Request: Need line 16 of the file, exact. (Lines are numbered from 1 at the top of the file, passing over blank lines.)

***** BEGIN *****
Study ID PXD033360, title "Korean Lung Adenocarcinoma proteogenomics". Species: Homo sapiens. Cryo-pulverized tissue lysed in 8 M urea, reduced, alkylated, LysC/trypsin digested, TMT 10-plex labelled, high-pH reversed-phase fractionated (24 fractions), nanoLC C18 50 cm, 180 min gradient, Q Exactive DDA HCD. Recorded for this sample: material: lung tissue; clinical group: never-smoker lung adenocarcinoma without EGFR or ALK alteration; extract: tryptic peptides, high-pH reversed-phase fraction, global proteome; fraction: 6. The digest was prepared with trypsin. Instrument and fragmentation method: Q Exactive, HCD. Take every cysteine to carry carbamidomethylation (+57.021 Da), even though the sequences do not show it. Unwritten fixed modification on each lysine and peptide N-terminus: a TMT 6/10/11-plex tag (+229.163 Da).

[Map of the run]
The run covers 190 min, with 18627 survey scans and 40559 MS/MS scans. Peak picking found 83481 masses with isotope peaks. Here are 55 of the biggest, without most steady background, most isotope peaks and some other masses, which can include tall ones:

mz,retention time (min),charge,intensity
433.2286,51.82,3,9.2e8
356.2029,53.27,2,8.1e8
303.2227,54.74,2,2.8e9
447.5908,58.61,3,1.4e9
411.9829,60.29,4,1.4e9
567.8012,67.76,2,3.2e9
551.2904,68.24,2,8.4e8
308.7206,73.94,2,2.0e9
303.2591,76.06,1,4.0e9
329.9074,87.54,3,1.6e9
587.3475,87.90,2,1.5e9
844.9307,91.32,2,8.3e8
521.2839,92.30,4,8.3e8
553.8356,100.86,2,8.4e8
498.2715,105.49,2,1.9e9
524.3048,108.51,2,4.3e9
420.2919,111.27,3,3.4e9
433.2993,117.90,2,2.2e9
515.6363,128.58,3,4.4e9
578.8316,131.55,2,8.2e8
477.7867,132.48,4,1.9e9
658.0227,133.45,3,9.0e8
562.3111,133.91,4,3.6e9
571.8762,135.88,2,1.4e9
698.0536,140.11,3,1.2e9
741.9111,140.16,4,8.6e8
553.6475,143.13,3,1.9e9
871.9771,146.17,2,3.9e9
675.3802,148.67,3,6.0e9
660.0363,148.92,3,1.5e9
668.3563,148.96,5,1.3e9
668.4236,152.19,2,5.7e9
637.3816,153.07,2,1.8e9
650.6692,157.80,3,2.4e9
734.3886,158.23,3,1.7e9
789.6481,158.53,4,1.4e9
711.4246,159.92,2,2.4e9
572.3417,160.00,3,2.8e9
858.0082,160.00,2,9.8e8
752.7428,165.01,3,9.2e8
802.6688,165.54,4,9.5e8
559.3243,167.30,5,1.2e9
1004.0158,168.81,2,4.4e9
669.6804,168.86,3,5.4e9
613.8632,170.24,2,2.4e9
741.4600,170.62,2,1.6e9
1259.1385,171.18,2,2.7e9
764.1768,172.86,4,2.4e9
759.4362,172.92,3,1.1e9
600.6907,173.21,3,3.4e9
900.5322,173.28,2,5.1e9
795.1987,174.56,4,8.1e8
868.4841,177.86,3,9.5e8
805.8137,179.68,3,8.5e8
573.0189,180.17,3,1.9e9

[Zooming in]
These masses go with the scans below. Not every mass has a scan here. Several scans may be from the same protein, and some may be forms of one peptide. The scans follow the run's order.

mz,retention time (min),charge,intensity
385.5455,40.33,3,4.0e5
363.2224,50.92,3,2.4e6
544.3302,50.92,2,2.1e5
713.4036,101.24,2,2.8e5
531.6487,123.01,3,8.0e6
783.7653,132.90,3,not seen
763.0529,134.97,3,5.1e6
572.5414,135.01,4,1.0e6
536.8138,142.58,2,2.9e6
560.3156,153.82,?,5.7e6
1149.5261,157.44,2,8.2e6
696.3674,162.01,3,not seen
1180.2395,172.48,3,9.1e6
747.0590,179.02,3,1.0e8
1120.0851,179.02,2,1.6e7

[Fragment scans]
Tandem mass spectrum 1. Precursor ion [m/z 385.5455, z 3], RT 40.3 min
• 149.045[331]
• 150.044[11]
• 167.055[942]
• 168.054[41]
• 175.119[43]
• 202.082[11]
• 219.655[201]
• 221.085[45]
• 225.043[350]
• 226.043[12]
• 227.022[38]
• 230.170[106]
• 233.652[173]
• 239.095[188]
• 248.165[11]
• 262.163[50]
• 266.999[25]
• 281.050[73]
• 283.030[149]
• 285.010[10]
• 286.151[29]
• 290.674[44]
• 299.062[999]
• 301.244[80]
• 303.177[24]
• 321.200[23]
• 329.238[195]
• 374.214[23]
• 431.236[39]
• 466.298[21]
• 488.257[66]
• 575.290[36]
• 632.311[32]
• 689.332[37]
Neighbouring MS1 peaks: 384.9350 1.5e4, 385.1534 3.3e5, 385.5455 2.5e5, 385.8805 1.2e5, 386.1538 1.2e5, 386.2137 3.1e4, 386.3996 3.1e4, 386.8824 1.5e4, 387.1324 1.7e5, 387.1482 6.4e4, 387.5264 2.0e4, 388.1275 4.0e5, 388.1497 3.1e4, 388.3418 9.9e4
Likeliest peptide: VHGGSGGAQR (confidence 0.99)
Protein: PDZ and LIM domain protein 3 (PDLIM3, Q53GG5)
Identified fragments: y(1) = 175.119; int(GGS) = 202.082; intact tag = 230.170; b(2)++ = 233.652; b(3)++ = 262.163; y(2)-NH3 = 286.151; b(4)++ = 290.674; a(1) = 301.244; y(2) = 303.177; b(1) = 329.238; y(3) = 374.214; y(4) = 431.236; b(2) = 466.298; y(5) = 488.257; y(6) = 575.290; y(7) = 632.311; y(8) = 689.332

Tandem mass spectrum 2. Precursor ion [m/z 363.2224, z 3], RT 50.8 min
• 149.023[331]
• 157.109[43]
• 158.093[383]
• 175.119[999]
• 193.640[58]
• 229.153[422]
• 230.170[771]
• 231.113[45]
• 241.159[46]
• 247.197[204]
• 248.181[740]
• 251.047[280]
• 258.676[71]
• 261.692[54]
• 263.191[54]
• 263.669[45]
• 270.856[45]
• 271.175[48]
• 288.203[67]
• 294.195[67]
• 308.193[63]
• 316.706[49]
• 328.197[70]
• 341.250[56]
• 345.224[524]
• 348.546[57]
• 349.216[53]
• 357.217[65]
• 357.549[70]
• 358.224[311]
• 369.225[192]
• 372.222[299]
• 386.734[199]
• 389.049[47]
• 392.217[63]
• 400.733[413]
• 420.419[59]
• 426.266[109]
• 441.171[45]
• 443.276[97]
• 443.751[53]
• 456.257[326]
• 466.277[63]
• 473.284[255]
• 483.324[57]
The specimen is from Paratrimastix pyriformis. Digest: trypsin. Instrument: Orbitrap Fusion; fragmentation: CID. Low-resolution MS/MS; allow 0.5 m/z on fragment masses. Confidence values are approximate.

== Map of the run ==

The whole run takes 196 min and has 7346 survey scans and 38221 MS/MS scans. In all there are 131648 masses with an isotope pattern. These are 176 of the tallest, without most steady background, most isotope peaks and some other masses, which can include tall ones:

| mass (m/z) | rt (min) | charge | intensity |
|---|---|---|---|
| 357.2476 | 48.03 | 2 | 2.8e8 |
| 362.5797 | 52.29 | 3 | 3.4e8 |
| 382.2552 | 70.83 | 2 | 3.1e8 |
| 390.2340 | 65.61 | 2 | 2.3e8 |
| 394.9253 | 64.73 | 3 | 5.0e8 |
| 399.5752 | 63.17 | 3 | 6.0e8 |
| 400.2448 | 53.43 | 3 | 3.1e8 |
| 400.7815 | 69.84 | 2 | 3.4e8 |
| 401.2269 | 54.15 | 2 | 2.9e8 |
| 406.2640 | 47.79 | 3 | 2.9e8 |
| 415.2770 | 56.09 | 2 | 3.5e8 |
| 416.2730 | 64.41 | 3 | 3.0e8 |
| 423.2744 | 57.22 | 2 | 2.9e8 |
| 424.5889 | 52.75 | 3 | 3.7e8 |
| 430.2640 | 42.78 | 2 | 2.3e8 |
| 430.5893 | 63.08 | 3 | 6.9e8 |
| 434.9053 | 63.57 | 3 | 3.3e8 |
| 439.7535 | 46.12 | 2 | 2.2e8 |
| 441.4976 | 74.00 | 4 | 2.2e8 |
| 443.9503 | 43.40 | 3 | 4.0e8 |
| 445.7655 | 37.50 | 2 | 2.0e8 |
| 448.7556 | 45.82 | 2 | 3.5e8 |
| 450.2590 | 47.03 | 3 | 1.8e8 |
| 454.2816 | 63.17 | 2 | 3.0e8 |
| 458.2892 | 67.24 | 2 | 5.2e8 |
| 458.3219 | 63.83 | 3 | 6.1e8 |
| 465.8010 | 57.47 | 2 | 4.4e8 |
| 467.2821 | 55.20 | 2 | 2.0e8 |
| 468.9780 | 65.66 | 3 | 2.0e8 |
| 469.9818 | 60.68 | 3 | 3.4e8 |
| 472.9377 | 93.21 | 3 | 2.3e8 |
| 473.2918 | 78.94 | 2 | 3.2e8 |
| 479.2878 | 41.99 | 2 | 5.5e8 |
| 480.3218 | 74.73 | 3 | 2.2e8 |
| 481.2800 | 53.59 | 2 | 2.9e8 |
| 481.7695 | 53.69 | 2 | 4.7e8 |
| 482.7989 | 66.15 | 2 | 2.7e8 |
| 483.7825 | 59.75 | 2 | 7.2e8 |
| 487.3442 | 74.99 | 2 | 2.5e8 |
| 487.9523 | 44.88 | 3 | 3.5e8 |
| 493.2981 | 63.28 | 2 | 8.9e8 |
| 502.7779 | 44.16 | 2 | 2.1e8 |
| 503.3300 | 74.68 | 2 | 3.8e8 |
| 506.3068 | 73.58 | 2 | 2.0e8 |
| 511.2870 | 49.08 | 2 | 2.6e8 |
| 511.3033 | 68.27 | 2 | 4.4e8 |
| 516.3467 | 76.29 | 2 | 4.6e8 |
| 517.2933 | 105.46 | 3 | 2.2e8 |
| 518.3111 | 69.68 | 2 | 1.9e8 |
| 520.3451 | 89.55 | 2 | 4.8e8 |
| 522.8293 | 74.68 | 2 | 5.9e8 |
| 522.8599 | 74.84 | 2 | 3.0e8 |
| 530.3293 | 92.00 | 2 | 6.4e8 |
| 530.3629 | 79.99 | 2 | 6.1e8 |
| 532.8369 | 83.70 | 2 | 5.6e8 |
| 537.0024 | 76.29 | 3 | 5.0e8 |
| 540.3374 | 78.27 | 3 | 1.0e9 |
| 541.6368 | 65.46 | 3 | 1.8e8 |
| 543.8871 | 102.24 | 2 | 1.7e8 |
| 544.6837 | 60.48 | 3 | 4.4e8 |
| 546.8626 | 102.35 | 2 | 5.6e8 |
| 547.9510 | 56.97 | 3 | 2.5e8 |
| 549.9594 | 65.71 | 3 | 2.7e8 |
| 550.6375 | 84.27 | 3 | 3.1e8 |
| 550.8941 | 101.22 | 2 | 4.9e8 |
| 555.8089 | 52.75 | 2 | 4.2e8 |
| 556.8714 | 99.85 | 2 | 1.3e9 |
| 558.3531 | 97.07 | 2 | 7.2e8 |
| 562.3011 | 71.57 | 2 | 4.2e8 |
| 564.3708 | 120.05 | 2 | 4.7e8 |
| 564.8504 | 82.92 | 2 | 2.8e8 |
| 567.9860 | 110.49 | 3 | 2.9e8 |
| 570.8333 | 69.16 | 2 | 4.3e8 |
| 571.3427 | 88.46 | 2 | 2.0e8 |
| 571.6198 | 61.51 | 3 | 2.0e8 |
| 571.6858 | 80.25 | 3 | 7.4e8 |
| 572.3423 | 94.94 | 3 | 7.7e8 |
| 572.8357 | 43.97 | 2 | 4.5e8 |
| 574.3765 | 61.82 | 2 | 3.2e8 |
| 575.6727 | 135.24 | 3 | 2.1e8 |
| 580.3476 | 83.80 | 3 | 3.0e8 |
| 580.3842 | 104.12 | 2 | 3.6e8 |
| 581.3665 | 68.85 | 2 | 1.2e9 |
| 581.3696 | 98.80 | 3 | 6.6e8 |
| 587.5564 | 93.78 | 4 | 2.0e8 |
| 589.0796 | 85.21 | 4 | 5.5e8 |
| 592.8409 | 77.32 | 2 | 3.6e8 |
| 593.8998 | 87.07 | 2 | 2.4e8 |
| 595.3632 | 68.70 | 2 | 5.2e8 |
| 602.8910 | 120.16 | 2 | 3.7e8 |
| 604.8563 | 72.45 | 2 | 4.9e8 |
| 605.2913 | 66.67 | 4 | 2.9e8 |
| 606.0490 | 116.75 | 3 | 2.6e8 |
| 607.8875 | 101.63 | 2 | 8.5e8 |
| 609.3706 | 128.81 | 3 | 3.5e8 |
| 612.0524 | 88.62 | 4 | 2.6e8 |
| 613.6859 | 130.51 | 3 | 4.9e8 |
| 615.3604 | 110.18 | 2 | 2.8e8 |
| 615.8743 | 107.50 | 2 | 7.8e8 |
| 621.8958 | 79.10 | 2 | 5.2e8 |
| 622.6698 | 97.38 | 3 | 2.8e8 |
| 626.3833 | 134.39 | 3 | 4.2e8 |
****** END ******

844.9307,91.32,2,8.3e8